A better policy would have been to continue payments to the hospitality sector to encourage them to stay closed or to insist that meals must be consumed at home – ‘Stay Home to Help Out’. Alternatively, targeted financial transfers to workers and firms in the hospitality sector would have also avoided subsidising infection risk. To be fair to the Treasury, it was not alone in this error; for example, the Resolution Foundation suggested a similar policy.

Parameter sensitivity is not a licence to disregard modelling

The fact that integrated epidemic-economic modelling appeared to be sensitive to parameter choices would come as no surprise to anyone with expertise in the field, and is not a licence to disregard formal modelling. Biological models like those of epidemic dynamics often exhibit so-called ‘threshold’ phenomena, where small variations in parameters can cause radical changes in dynamics.

The most well-known of these is the now famous basic reproduction rate, which helps to determine whether infections will increase or decrease though its impact on the effective reproduction rate. Much of the government’s lockdown policy has been tied to this one number, so it is no stranger to tying important policy decisions to unknown parameters and quantities that have outsized influence on potential outcomes. Yet the Treasury instead shied away from confronting this delicate dependence on details and instead opted for broad-brush non-model analysis. This is a pity, for the fact that the models are sensitive to parameter choices actually teaches us something about the problems we are facing: namely, that it is extremely important to get the policy right and that more, not less, effort should go into getting the model and the parameters as right as possible.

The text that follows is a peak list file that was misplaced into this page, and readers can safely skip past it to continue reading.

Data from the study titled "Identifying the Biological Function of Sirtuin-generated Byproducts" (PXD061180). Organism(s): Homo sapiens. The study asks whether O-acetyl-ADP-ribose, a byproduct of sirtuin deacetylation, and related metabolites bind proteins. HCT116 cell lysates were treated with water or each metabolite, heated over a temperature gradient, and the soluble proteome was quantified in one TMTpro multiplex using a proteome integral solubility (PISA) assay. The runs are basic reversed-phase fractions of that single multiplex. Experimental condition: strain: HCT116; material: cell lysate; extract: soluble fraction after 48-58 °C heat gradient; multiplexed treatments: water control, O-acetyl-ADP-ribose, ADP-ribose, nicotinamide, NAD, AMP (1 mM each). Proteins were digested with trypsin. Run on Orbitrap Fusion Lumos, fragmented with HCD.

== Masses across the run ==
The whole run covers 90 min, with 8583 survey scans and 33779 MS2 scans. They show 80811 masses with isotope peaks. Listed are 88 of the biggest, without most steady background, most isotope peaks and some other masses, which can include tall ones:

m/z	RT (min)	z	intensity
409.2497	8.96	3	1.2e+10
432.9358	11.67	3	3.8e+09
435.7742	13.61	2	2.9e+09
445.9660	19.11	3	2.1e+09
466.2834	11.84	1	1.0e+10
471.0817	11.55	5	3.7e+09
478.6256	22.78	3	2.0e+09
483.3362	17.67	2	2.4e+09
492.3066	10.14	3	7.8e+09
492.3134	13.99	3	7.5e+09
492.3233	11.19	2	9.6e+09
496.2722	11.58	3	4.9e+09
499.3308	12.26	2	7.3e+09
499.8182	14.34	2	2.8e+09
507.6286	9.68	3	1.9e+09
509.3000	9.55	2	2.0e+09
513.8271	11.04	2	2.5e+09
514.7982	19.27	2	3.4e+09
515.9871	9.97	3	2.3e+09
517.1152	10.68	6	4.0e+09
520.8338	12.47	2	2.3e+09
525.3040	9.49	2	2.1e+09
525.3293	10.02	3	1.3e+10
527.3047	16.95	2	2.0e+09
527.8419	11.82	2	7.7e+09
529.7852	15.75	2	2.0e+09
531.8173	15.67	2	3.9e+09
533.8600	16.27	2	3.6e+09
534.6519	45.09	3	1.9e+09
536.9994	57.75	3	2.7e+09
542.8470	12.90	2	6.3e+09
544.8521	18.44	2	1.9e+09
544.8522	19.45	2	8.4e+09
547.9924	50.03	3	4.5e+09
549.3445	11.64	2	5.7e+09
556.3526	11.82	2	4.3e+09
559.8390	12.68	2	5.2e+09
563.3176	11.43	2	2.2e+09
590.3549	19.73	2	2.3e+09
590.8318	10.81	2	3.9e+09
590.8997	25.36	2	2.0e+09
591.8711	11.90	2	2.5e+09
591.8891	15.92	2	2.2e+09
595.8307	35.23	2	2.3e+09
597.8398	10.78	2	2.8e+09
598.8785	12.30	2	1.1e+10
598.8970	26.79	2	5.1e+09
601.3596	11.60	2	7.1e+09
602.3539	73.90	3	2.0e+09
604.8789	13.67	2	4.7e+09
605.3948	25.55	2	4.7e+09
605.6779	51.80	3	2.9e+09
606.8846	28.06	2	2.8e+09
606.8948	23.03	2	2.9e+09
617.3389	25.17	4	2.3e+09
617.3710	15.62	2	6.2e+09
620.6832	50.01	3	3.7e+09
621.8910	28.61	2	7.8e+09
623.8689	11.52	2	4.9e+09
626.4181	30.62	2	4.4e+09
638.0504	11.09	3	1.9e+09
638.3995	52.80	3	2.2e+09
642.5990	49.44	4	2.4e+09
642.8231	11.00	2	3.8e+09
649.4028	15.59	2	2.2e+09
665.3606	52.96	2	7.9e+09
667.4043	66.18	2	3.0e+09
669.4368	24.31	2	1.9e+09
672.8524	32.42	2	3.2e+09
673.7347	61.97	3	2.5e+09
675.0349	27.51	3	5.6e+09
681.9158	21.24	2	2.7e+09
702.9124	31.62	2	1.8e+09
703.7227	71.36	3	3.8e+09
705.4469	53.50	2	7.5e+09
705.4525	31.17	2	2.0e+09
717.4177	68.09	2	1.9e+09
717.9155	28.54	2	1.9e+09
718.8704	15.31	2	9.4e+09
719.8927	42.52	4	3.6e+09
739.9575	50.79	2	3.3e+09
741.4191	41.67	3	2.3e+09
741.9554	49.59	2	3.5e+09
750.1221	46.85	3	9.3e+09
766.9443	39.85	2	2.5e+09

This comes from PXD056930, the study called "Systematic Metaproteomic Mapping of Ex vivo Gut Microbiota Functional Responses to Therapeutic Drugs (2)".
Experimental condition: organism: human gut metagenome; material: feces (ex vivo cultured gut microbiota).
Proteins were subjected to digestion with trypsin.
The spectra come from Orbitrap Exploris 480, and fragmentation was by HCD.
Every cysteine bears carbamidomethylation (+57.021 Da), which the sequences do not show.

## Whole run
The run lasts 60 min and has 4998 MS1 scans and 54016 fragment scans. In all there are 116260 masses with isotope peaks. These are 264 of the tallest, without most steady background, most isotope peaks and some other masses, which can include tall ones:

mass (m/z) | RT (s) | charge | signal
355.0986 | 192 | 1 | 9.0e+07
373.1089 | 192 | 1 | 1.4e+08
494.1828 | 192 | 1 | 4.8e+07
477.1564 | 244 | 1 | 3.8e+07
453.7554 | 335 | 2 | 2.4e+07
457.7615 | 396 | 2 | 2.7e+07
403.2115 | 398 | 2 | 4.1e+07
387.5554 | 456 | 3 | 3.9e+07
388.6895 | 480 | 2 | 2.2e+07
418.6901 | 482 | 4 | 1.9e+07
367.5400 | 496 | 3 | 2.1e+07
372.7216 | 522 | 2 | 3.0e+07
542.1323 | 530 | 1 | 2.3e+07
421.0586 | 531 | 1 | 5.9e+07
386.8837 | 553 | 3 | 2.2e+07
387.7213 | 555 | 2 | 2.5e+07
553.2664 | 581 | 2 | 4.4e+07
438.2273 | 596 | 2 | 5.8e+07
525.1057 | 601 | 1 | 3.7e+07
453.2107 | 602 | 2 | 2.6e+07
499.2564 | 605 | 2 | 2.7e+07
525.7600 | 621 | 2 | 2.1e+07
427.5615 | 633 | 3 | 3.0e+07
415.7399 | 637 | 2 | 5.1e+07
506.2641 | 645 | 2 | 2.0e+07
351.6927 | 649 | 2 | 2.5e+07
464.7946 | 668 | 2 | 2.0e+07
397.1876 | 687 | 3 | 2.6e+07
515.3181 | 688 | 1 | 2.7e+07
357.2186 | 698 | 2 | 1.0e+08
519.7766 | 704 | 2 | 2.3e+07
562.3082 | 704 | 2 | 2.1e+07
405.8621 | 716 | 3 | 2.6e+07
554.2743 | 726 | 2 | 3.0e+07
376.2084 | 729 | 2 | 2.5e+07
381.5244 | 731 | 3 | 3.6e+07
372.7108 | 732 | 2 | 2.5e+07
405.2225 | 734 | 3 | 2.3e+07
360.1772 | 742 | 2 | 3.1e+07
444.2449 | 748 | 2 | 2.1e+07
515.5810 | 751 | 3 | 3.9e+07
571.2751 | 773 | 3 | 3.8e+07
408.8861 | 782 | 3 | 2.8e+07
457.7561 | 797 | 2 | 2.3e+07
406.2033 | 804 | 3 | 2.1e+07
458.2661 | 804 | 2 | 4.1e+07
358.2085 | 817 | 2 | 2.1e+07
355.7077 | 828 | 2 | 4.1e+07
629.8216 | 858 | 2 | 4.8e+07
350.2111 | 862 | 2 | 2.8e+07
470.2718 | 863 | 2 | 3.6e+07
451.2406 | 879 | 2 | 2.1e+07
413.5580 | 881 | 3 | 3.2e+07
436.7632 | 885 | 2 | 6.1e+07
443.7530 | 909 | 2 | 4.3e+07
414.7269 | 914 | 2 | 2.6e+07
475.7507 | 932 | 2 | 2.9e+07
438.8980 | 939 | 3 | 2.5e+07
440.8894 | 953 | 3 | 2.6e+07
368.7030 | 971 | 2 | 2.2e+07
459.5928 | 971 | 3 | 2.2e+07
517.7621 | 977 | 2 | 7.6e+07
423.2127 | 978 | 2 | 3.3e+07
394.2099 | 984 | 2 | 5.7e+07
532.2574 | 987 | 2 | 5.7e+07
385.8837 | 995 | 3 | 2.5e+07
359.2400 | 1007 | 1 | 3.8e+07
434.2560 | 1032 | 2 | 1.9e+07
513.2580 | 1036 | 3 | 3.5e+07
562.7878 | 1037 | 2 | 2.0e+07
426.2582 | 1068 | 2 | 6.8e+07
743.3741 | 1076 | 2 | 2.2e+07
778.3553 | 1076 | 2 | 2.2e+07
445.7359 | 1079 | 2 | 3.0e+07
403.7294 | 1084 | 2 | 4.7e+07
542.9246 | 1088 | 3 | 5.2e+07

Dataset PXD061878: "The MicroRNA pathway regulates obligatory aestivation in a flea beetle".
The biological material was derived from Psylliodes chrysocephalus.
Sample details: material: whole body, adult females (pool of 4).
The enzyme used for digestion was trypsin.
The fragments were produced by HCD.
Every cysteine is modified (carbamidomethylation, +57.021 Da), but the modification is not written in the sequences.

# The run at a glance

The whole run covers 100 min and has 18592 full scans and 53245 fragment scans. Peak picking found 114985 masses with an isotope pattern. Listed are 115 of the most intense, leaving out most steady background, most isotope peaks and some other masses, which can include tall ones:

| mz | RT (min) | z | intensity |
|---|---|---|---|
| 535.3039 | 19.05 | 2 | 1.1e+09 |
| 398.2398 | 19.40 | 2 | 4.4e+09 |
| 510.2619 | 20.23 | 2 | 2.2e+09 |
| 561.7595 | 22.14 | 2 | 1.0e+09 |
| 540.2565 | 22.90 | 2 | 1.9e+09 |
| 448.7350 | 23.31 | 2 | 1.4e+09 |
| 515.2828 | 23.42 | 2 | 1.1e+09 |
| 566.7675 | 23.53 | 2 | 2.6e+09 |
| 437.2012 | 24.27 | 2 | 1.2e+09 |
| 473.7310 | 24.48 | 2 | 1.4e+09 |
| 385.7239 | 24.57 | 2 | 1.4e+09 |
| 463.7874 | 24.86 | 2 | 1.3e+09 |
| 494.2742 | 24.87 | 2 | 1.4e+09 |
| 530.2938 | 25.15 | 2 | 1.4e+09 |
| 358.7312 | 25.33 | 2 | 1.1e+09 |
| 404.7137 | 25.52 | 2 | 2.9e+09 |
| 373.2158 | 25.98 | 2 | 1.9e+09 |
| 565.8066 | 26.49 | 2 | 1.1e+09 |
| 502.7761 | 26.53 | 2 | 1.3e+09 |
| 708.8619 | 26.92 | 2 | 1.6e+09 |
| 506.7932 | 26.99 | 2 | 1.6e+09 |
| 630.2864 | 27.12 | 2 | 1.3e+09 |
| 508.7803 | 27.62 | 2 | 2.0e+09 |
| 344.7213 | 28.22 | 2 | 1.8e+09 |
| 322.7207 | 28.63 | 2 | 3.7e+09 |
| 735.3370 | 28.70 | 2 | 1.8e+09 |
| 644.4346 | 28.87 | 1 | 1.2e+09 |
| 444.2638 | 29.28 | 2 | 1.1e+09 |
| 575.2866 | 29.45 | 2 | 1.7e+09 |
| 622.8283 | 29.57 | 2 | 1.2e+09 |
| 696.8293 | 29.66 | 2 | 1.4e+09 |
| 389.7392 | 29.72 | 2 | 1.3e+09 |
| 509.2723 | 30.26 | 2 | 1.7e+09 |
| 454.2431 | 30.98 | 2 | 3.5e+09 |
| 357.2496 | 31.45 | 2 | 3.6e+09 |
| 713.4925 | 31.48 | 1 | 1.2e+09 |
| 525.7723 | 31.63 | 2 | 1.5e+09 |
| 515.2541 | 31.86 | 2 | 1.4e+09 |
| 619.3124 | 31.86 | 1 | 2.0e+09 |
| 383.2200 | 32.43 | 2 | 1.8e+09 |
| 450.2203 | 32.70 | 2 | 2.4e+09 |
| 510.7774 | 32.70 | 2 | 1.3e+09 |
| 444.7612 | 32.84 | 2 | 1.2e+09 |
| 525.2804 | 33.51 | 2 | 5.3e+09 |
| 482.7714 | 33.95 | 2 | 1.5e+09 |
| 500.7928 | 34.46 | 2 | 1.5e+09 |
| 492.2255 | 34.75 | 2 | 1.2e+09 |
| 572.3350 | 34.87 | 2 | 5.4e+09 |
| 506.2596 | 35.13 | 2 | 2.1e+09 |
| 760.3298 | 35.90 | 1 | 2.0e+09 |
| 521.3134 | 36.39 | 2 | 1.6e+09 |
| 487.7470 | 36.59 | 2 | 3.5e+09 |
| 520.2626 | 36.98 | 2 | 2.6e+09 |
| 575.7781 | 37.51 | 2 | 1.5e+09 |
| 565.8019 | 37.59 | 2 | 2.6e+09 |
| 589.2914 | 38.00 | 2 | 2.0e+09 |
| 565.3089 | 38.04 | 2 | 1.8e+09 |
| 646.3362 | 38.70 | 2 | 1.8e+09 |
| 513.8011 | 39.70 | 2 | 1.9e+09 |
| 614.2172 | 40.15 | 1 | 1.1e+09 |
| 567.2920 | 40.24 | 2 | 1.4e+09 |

Use of models in other policy institutions

In confronting other policy and analytical challenges, the OBR, the Bank of England and many other thinktanks and private sector bodies providing economic commentary on their own or others’ decisions routinely use macroeconomic models. These models are very sensitive to a lot of assumptions – about the interest sensitivity of demand, the fiscal space, how expectations are formed, how rational consumers and firms are, the degree of competition in product and labour markets, how labour supply responds to the real wage, and much else besides.